According to Gallatin resident Mark “Coonrippy” Brown, in 2013 his pet raccoon Rebekah was seized by the Tennessee Wildlife Resources Agency and euthanized. That’s not true, says the TWRA. The Agency says the raccoon was taken away – as required by state law -- and released unharmed.
“We don’t want folks to think we killed it,” says TWRA Communications Director Doug Markham.
That past controversy was reignited by a recent column I wrote for the Lebanon Democrat and Hartsville Vidette about a raccoon that frequently comes up on my deck searching for food. I wrote about feeding the raccoon bread, grapes, corn and watermelon, and how interesting it is to observe her behavior.
But, I said, I don’t consider her a ‘pet’ because she is free to come and go – she has a den in a tree behind my house – and pointed out that Tennessee law prohibits keeping any wild animal as a pet.
As an example I cited the famous case of Coonrippy and Rebekah.
Coonrippy – a one-time candidate for governor – attracted widespread attention by posting videos of him dancing and showering with the raccoon. Among the attention it attracted was that of the TWRA. An Agency officer came to Coonrippy’s home and took Rebekah away.
What happened next remains a matter of dispute.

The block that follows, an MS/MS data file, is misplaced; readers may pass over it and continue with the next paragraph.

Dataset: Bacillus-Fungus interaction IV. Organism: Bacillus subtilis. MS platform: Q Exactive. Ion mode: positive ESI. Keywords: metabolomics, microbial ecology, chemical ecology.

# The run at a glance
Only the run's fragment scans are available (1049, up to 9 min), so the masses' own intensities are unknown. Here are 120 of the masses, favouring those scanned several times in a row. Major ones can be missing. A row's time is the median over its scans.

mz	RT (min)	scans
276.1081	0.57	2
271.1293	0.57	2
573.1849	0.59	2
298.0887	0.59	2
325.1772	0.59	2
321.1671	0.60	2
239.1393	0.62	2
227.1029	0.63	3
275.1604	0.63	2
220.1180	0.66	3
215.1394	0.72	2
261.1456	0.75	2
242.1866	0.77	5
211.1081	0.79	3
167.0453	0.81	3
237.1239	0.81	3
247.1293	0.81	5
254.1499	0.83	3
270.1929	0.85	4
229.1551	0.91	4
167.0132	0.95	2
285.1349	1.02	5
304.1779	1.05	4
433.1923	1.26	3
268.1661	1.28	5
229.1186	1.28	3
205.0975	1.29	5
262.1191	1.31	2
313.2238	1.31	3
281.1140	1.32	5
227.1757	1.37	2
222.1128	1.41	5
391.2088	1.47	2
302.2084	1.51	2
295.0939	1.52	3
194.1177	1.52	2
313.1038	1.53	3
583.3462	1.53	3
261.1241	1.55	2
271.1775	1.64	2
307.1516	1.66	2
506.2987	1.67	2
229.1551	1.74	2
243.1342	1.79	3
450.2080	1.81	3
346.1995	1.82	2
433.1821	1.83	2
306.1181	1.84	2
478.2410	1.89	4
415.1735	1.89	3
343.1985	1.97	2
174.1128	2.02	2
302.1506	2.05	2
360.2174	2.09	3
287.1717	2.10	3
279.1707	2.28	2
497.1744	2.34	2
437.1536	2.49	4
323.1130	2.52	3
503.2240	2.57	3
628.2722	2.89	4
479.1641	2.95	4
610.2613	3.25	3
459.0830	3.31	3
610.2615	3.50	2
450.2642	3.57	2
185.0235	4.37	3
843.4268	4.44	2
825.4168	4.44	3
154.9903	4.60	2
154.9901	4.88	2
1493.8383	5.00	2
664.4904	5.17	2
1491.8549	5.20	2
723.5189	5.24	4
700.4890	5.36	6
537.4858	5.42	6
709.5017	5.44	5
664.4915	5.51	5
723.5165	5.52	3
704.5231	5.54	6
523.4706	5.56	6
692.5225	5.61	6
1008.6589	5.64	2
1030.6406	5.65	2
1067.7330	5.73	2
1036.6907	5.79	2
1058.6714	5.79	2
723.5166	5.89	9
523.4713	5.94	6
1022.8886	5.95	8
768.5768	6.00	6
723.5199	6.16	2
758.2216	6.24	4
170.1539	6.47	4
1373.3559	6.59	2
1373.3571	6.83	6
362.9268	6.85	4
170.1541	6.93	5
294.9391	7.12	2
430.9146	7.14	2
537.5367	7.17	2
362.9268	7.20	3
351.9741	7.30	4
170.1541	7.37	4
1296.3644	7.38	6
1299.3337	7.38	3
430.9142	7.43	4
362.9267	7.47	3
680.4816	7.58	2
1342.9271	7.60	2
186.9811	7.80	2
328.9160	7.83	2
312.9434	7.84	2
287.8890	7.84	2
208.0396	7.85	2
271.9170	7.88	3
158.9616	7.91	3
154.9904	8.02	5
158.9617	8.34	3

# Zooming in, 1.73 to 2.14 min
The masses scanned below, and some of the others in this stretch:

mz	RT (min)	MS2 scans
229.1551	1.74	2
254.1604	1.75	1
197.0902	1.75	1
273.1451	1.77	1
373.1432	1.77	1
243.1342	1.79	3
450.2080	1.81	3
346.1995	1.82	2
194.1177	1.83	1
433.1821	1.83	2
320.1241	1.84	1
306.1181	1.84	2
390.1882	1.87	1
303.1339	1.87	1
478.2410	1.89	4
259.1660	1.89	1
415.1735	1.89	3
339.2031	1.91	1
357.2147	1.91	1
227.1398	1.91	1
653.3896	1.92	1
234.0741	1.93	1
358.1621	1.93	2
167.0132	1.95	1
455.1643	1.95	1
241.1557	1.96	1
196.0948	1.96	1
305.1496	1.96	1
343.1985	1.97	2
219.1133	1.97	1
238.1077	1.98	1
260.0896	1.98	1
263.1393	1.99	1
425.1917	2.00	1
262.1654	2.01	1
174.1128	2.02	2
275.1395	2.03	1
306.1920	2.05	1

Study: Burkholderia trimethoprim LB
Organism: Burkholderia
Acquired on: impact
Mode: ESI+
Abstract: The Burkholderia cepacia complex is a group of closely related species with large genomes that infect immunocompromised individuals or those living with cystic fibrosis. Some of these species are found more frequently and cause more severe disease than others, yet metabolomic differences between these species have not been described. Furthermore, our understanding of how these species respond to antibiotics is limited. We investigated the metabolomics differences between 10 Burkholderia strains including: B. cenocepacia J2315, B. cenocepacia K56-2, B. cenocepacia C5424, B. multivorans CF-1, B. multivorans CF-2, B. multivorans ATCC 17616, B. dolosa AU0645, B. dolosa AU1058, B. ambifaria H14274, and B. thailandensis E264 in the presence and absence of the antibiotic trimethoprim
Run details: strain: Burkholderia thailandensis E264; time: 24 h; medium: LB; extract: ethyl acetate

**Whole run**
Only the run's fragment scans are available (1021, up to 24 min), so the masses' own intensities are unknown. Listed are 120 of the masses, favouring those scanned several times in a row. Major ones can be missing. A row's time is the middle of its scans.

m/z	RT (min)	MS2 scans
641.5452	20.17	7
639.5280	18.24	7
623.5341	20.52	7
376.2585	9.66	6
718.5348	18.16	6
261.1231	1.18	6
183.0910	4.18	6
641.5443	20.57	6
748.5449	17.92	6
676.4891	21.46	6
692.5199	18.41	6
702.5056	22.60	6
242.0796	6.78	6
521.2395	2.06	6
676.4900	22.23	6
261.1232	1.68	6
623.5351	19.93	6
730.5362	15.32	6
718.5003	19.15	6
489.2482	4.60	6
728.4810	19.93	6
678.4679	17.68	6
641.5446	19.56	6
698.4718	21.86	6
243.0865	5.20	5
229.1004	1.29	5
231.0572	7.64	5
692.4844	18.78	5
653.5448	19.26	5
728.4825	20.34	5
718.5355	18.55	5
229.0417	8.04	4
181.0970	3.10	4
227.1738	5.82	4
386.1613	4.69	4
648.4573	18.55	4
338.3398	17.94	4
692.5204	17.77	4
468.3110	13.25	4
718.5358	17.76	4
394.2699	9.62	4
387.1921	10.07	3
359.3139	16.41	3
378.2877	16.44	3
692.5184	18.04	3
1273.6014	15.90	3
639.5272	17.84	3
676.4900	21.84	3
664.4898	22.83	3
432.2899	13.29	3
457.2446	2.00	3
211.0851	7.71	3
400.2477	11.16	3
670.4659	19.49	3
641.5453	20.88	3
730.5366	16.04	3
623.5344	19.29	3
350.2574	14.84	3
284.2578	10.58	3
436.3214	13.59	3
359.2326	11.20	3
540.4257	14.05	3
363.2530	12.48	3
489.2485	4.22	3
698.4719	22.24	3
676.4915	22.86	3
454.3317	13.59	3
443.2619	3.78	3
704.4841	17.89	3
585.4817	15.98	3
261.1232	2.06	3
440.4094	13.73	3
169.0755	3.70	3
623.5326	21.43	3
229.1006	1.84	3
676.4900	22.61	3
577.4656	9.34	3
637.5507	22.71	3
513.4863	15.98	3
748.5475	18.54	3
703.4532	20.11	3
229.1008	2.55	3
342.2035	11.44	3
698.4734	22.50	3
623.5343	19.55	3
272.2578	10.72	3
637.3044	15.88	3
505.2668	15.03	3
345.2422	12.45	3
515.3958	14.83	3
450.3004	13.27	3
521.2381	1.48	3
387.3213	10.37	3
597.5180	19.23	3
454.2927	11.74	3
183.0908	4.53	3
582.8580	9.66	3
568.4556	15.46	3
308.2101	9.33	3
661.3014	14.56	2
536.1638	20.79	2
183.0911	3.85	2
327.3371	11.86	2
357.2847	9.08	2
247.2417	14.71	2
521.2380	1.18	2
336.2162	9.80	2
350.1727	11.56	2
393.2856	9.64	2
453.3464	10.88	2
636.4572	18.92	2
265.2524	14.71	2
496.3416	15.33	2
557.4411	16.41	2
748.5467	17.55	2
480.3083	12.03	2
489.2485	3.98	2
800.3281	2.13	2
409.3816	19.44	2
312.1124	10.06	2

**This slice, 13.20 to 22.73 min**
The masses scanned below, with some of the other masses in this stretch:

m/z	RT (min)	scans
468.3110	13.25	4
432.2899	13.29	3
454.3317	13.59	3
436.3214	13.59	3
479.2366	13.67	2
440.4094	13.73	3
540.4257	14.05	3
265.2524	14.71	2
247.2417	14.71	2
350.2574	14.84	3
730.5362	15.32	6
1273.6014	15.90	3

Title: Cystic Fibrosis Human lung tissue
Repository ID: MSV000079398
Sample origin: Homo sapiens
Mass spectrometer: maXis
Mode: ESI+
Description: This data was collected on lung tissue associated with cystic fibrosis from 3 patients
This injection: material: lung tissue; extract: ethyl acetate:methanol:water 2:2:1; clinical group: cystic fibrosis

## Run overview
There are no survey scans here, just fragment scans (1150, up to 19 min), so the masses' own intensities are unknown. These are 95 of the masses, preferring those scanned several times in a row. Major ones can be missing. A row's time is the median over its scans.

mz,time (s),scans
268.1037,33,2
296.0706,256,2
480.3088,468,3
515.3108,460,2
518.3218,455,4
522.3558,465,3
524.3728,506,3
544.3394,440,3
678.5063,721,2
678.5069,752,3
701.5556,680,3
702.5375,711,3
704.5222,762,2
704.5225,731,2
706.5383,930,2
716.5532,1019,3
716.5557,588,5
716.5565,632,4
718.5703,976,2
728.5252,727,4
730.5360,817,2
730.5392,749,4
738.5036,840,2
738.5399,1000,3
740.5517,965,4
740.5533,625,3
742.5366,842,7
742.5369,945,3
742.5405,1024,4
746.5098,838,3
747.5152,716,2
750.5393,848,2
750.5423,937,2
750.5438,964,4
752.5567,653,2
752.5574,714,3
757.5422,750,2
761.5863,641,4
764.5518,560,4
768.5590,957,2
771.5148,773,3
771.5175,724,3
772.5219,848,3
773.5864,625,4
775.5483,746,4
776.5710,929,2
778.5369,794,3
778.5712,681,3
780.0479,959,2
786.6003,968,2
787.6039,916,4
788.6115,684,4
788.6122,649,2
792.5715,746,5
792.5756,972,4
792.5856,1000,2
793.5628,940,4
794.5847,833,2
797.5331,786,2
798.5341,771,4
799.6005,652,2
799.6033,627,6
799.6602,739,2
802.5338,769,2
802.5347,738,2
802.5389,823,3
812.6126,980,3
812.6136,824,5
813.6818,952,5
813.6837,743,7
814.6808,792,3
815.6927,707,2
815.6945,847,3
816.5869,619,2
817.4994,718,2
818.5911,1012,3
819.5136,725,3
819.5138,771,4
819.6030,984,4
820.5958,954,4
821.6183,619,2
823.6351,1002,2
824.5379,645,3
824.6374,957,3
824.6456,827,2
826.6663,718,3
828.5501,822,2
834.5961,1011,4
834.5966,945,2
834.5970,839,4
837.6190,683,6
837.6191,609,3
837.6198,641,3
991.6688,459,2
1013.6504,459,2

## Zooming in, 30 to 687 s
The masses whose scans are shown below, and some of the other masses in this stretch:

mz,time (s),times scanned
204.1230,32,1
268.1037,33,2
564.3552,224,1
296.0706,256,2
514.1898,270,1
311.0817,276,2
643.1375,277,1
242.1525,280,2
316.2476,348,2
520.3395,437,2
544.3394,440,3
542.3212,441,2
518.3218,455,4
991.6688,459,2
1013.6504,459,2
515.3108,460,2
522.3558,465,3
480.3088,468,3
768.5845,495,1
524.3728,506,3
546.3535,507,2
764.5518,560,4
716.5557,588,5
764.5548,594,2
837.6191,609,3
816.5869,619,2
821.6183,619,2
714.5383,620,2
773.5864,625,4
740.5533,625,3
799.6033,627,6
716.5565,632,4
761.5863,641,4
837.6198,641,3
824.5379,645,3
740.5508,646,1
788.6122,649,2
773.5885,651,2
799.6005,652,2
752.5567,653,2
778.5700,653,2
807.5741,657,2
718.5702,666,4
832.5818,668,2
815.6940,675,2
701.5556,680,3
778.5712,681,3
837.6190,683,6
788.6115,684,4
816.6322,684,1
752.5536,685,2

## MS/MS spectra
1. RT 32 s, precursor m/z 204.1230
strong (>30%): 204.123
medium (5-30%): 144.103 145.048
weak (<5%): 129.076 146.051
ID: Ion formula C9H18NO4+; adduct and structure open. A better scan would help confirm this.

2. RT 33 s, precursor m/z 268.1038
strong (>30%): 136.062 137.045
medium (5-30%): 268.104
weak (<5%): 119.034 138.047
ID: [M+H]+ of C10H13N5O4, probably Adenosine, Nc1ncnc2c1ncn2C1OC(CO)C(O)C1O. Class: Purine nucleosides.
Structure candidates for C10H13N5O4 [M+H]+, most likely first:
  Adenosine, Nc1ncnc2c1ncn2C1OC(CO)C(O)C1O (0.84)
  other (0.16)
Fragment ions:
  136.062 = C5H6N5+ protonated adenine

In my column I said the raccoon was seized by the TWRA and released, which was my understanding at the time.
When Coonrippy read that account, however, he said it was inaccurate – he claimed Rebekah was euthanized by the TWRA. On numerous internet postings Coonrippy also claims the raccoon was euthanized by the Agency.
Coonrippy injected the issue into his political campaign. He said he collected over 60,000 signatures on a petition demanding the release of Rebekah and sent it to Gov. Bill Haslam, but Haslam failed to respond.
Coonrippy’s latest contention that the raccoon was euthanized was carried as a “correction” to my column in the Hartsville Vidette and the Lebanon Democrat. When TWRA officials saw it, they took issue. They said Coonrippy’s correction is not correct.
Communications Director Markham said, in an email: “That was a controversial story and we don’t want folks to think we killed it (Rebekah).”
Added Markham: “In Tennessee it is illegal for anyone to own or capture native wildlife. Sometimes folks get mad at us because we enforce the law, but it is dangerous to try to make pets out of wildlife, and it would be detrimental to wildlife if people constantly removed them from the wild.”
The TWRA’s concerns are supported by fact: wild animals – particularly raccoons – are known to carry diseases such as rabies which can be transmitted to humans through bites or scratches. And if owning wild animals were allowed, it would likely spark a commercial market that endangered such “cuddly” species as raccoons.
But emotion often clouds reality -- as shown by the ongoing controversy over the fate of Rebekah the raccoon.